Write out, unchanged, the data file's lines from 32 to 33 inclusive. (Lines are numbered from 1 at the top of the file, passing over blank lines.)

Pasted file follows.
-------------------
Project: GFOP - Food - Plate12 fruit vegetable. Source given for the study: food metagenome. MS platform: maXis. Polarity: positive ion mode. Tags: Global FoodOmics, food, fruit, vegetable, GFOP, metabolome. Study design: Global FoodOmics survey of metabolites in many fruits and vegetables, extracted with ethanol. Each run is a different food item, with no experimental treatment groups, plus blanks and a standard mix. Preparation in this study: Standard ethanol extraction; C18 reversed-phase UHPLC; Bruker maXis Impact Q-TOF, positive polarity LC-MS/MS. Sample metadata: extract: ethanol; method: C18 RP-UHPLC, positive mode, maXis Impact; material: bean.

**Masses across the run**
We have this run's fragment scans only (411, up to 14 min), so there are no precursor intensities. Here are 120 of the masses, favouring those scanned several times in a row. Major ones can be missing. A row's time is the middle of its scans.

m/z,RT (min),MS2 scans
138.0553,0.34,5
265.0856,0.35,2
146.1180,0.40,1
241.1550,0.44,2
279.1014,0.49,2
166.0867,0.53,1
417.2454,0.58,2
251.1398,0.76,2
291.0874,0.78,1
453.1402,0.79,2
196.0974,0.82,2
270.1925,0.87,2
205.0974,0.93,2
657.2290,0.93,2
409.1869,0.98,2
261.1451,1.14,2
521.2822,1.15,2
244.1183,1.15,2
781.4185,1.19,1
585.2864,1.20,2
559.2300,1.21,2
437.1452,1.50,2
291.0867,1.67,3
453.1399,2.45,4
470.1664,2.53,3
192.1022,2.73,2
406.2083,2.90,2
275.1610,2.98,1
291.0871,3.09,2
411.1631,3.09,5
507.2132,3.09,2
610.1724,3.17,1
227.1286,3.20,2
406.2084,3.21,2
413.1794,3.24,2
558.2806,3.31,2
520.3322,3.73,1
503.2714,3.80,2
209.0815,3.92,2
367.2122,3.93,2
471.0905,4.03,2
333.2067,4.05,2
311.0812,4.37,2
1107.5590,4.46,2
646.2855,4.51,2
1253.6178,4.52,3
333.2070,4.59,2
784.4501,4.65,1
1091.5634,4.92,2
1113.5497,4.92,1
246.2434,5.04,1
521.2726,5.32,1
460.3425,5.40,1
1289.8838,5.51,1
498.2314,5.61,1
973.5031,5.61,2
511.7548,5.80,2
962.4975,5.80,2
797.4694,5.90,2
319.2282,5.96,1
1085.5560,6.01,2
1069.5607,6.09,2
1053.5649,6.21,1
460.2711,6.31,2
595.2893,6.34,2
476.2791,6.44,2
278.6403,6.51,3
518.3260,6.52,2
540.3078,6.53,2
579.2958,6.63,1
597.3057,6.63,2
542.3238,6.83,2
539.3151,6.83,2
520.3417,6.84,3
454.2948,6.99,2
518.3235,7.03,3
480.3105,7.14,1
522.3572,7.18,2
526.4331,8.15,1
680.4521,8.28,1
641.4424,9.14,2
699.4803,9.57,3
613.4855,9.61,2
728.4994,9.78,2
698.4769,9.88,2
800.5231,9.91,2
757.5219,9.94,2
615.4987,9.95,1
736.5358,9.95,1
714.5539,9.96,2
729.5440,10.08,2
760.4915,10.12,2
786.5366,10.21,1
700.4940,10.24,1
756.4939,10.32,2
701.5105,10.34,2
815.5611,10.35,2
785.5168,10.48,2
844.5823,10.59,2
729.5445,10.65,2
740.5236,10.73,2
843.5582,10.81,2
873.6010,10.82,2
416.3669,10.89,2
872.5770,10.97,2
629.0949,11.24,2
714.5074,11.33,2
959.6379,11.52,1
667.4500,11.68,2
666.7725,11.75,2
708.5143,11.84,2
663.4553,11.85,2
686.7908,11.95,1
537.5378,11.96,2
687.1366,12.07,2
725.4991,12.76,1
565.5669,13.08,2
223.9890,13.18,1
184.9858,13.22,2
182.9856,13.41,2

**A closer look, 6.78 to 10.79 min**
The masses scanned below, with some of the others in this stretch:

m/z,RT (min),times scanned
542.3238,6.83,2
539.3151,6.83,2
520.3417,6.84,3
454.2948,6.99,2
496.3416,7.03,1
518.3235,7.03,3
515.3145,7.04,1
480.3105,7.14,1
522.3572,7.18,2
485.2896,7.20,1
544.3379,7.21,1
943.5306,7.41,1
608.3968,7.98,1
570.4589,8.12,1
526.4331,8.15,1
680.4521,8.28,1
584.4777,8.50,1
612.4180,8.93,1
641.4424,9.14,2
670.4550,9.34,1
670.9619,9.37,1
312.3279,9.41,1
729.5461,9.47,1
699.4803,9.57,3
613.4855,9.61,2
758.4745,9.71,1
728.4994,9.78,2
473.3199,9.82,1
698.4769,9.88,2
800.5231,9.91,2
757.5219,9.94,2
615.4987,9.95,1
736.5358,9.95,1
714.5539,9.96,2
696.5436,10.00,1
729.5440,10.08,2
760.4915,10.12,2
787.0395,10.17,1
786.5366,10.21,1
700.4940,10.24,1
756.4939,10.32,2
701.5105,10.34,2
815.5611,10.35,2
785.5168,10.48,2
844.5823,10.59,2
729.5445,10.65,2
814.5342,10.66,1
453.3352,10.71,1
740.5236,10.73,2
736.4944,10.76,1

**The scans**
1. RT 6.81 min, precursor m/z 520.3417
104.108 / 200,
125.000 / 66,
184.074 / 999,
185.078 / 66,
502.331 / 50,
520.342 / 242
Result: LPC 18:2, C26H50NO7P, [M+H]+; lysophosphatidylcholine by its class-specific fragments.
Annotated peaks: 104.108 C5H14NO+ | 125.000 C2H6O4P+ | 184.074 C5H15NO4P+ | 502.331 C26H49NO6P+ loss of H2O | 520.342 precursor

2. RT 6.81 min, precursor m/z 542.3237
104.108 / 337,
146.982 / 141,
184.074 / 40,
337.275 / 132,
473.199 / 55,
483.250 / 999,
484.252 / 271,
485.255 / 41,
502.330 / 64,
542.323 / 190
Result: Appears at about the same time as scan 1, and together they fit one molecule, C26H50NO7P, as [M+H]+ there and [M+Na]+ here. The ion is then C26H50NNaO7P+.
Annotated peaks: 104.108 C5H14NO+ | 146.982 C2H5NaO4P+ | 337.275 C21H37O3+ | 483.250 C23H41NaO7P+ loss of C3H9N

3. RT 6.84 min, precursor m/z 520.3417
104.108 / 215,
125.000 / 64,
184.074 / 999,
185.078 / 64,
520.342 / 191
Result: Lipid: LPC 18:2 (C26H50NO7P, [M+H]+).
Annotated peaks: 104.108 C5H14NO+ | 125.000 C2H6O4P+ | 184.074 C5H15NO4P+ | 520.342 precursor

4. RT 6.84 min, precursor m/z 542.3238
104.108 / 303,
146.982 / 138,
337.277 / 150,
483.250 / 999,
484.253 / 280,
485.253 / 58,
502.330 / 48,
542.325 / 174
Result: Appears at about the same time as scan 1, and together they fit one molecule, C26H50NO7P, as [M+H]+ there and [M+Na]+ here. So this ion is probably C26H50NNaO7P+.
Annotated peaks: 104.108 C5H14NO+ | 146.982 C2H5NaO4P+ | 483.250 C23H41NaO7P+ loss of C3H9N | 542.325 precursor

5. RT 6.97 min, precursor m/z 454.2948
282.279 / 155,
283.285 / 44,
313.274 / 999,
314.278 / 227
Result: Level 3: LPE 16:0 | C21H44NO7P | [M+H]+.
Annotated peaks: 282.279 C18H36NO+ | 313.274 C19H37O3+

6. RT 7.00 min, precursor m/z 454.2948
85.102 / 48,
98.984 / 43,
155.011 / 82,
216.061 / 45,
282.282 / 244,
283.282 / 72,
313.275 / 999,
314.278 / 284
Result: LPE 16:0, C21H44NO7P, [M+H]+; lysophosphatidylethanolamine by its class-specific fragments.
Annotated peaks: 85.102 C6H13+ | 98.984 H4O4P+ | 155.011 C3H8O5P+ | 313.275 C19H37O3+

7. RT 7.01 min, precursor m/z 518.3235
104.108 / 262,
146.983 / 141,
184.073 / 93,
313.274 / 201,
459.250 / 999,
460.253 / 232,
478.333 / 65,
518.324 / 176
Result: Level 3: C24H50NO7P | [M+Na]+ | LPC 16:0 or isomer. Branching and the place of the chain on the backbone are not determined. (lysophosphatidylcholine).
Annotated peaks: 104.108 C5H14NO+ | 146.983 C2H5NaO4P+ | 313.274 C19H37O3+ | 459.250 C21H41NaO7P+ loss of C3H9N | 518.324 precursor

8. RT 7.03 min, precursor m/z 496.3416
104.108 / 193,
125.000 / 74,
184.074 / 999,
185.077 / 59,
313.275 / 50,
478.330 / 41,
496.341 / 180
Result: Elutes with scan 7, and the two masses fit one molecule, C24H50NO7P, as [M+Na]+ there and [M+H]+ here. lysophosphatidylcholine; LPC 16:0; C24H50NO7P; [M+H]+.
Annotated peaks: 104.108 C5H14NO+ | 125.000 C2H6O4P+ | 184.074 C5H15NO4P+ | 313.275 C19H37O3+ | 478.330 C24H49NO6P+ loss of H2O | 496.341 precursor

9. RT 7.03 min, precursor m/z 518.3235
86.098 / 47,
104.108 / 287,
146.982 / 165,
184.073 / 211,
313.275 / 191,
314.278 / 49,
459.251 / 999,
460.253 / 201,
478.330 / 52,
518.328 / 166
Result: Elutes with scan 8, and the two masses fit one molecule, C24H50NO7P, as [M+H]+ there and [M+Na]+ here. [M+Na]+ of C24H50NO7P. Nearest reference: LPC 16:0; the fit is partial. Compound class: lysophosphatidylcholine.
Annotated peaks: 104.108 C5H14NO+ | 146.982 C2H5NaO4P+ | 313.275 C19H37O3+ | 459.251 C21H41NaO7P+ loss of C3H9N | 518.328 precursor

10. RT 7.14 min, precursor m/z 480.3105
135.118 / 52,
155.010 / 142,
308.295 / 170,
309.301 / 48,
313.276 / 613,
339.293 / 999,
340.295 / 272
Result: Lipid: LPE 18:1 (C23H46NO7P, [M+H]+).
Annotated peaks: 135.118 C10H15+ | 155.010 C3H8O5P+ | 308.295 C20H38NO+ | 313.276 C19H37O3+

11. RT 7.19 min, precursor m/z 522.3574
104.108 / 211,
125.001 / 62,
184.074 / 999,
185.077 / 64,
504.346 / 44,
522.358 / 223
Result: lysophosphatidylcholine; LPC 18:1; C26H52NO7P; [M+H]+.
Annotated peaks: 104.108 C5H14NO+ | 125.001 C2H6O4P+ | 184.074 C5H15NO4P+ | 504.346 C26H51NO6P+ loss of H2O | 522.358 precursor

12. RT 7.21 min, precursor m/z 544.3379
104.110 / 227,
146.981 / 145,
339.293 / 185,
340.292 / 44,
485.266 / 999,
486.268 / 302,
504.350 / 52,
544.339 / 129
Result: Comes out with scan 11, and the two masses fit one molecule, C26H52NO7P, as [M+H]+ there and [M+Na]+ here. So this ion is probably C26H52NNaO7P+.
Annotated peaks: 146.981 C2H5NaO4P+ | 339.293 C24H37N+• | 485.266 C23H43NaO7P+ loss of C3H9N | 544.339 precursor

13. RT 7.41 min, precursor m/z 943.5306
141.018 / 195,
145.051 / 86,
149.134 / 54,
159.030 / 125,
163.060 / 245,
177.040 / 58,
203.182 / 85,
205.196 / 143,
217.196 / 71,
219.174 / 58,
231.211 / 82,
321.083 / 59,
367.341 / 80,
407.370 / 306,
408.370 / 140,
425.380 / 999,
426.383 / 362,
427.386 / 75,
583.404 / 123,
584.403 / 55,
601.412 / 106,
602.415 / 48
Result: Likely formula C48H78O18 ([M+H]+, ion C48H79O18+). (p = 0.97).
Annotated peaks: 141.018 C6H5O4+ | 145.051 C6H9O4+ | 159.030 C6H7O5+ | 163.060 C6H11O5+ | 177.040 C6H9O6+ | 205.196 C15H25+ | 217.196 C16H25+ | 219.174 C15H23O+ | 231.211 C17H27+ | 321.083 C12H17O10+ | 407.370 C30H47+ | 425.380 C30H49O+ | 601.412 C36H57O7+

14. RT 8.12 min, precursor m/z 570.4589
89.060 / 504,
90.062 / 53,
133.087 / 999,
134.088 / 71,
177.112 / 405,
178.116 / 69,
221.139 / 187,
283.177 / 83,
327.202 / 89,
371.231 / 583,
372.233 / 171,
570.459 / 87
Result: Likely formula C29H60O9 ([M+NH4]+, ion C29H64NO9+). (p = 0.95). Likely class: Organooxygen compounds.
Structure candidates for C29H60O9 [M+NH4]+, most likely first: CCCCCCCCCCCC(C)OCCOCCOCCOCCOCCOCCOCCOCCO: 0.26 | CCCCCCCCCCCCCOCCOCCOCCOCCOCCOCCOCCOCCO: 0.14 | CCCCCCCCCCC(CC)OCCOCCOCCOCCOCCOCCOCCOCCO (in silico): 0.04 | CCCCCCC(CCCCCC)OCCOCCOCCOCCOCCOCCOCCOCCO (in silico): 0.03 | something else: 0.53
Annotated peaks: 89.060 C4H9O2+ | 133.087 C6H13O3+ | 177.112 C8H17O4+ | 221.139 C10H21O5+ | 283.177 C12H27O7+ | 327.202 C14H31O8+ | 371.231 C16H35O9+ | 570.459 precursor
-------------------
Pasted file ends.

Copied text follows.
275.1610,2.98,1
291.0871,3.09,2